We Just Bought Five Buff Orpingtons and Three Rhode Island Red Chicks

The day before yesterday we brought home five Buff Orpington chicks and three Rhode Island Reds.  Originally I wanted pullets (adolescent chickens) so that I wouldn’t have to wait so long for the chicks to start laying eggs, but to have them shipped from a hatchery as pullets is prohibitively expensive.

So we decided to buy chicks locally.

I was surprised that all of the local feed stores had already sold out of chicks, and by the end of May they tell me that demand drops off so they don’t reorder.

If You’re Going To Buy Buff Orpington Chicks,
Get Them Way Before The End Of May

We found a local feed store that was still placing special orders.  Apparently, the chicks get sent up from Mexico.  So, I’ve got Mexican chickens.

Whatever.

chicksAt least they’re purebreeds.  (And at least they’re not imported from China like everything else seems to be these days!)

It was difficult to find the Buff Orpingtons; Much easier to find the Rhode Island Reds.  We chose the Buff Orpington breed because they are supposed to be the “Golden Retrievers” of the chicken world: Easy going, good natured and passive.  We ordered eight, but of course the feed store screwed up our order (or the hatchery did, I’m not completely sure!) and when we went to pick them up, there were only five Orpingtons so they gave us three Rhode Island Reds.

Eight chicks in total.  Probably seven by tomorrow morning as one of them seems to be constipated and have a prolapse so I doubt she’ll make it another couple of days.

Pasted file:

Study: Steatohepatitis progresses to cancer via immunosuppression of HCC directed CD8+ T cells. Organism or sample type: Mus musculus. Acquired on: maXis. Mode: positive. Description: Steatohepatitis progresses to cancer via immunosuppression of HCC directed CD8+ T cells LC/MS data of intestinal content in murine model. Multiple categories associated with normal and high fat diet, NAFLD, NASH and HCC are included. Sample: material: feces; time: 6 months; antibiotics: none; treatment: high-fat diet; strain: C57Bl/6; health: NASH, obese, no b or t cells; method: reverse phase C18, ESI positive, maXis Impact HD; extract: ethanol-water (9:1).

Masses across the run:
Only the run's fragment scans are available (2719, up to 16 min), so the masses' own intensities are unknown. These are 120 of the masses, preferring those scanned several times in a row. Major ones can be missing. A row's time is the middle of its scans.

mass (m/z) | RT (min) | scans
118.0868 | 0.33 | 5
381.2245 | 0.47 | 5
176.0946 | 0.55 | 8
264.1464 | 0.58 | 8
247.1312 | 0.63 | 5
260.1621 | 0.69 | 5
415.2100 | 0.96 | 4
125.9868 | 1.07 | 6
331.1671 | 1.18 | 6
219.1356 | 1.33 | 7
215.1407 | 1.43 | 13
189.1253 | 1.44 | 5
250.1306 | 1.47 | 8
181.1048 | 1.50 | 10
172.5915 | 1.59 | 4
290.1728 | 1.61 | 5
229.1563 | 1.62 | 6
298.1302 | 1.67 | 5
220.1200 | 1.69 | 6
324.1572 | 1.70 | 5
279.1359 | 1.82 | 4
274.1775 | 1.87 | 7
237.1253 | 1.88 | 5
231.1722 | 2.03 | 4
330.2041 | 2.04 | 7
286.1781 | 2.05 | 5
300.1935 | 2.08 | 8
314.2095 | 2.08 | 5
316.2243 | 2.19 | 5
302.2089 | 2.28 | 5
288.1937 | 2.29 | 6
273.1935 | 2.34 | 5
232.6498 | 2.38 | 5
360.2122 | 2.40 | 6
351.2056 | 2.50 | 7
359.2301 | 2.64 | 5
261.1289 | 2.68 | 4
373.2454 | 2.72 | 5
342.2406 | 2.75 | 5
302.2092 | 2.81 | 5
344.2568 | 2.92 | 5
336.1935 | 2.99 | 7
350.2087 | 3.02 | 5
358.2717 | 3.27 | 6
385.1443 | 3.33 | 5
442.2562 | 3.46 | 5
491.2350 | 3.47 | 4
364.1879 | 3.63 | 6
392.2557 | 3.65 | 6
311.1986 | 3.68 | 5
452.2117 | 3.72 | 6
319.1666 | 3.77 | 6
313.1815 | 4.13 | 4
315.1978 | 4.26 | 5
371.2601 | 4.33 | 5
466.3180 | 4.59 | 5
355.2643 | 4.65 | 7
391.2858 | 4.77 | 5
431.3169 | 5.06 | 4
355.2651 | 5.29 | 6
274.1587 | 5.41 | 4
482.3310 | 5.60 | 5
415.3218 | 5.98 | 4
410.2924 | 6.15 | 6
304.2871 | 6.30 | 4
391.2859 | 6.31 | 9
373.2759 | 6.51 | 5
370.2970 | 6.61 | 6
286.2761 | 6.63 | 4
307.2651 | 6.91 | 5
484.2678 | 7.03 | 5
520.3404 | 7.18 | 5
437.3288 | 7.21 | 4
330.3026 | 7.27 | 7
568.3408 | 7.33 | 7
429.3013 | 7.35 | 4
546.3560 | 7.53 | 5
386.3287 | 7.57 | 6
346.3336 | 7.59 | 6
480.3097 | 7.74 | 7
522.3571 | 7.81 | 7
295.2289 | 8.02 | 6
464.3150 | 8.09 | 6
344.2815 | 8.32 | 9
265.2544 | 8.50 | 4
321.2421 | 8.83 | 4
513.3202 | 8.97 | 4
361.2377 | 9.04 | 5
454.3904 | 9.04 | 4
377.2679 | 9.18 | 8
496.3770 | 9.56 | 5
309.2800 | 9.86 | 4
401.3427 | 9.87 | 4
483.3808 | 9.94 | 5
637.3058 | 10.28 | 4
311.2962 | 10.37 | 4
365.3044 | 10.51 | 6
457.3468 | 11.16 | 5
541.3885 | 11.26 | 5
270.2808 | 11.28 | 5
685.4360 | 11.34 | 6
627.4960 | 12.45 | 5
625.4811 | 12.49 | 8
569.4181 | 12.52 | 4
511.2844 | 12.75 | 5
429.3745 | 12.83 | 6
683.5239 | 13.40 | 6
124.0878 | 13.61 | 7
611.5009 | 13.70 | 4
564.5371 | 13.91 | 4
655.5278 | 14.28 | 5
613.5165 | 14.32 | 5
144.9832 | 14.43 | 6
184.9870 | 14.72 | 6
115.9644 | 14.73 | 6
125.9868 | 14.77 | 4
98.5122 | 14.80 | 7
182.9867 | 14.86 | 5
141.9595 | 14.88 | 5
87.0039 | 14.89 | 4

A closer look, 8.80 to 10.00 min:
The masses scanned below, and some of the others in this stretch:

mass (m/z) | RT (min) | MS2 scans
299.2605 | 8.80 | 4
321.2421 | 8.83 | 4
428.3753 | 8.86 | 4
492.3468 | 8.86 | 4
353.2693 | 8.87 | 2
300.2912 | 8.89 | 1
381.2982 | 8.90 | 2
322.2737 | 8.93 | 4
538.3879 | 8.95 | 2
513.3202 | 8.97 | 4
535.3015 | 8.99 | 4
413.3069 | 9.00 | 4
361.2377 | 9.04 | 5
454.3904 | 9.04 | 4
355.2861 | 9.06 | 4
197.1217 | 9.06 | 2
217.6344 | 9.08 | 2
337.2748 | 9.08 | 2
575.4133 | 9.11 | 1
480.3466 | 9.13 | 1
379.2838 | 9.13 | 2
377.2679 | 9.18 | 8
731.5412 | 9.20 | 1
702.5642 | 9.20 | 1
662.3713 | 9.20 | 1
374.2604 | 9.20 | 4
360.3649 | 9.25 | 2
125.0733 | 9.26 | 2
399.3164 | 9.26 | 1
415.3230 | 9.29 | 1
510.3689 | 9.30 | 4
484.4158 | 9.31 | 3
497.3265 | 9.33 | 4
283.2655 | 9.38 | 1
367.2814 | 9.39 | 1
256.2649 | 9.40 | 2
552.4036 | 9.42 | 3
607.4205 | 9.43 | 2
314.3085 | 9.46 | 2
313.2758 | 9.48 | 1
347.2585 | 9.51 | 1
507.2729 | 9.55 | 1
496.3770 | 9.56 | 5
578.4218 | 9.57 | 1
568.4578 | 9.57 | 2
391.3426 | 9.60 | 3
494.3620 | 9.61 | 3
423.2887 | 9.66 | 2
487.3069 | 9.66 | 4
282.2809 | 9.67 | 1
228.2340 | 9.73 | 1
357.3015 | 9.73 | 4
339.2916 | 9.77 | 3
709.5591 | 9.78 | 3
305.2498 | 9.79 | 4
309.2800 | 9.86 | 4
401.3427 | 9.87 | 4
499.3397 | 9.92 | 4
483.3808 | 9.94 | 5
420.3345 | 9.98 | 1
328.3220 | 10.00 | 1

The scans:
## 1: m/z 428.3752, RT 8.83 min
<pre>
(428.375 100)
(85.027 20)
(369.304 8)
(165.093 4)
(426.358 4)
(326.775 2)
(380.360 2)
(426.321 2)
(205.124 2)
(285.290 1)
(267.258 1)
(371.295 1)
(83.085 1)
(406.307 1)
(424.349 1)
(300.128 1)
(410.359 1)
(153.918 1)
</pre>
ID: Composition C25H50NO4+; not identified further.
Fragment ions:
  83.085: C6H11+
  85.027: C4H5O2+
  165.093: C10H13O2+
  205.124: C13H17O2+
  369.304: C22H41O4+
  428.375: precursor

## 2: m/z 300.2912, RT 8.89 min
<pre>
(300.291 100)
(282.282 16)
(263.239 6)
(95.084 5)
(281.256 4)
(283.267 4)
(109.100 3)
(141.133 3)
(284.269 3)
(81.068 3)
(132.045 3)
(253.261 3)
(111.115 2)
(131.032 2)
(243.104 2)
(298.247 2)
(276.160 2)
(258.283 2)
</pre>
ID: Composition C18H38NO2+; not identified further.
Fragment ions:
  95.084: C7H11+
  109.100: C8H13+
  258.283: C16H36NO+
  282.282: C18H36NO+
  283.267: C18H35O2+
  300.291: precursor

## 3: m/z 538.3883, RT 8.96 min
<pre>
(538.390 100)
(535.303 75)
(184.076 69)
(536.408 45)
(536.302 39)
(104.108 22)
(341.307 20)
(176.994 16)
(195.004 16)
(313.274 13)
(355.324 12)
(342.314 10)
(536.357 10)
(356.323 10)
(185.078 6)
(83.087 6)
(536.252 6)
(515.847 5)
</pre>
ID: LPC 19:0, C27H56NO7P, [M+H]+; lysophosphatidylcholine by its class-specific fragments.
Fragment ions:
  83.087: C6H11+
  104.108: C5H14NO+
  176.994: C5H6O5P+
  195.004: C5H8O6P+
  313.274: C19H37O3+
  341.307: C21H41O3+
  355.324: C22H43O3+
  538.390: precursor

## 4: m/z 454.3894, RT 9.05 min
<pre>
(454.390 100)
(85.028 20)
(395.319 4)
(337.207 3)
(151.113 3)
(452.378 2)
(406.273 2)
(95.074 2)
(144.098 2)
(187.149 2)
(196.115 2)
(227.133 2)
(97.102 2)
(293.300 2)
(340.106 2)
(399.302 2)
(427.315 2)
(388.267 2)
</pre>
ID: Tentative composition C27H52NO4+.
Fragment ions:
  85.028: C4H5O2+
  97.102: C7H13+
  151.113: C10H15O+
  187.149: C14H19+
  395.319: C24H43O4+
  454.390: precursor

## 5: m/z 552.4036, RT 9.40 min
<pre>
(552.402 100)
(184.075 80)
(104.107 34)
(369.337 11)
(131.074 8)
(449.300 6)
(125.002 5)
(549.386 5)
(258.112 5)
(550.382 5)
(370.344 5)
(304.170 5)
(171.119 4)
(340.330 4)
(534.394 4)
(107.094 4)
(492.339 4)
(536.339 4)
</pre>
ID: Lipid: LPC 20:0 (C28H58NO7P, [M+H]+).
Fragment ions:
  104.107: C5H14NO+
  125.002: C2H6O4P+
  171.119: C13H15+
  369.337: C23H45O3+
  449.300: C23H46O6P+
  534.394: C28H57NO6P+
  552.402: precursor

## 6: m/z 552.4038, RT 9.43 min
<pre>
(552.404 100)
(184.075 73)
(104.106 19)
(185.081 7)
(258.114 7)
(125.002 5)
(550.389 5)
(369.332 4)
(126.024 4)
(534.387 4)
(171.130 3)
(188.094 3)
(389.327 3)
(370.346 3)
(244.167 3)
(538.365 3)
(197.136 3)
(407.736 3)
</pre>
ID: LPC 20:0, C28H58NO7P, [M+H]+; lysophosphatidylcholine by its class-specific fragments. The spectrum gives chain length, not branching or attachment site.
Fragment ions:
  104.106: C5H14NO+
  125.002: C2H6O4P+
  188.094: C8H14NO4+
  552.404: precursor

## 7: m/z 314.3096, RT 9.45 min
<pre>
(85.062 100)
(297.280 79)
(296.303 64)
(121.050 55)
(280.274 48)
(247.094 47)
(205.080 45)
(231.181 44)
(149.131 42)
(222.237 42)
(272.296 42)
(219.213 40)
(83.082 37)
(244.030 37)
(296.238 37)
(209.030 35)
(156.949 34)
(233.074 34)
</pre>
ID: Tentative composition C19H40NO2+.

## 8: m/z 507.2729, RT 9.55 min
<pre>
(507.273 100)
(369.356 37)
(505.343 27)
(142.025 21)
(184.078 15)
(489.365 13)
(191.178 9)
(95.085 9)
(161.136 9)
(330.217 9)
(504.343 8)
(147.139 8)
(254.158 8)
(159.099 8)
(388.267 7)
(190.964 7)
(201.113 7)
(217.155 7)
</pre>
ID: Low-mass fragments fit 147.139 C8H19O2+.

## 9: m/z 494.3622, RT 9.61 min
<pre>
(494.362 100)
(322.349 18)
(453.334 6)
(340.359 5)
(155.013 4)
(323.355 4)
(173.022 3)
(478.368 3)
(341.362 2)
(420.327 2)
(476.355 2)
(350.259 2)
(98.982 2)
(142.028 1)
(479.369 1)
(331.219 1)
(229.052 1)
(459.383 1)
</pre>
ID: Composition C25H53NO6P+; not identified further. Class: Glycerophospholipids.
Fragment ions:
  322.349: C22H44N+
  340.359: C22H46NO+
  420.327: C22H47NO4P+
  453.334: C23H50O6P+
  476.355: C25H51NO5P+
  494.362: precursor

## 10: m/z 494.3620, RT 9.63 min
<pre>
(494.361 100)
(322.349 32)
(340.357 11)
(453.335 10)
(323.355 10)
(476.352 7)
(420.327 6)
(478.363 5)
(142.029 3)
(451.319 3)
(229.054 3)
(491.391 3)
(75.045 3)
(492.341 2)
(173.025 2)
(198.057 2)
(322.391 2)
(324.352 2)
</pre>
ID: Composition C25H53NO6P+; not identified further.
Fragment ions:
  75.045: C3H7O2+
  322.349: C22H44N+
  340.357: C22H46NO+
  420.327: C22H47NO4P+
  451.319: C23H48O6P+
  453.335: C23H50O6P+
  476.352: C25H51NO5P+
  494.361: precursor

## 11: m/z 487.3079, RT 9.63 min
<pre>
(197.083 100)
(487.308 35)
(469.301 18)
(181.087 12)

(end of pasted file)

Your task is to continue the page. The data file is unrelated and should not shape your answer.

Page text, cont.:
• The plus side of having two day old chicks is that you get to watch them grow and as a first time chicken owner get comfortable handling the birds.
  • The negative side to raising two day old chicks is that it will be approximately five months before they start laying eggs… so, October.  That’s a long time to wait.

Where To Keep Buff Orpington and Rhode Island Red Chicks

I’ve got the chicks in a 2 1/2 foot by 3 foot rubber stock tank with a 2×4 board across it that I clamped a heat lamp to.  For bedding, I’m using pine shavings.  (Apparently the fumes from cedar shavings will kill them… so stay away from cedar!)

A great resource for raising chickens is the Backyard Chickens web site, where you can find pretty much anything you need to know about chickens.  I also bought about half a dozen e-book on raising chickens because I’m an info-whore.  MyPetChicken.com also seems to have quite a bit of useful information, even though I’m not raising these as pets… I’m raising them as a hedge against a SHTF scenario.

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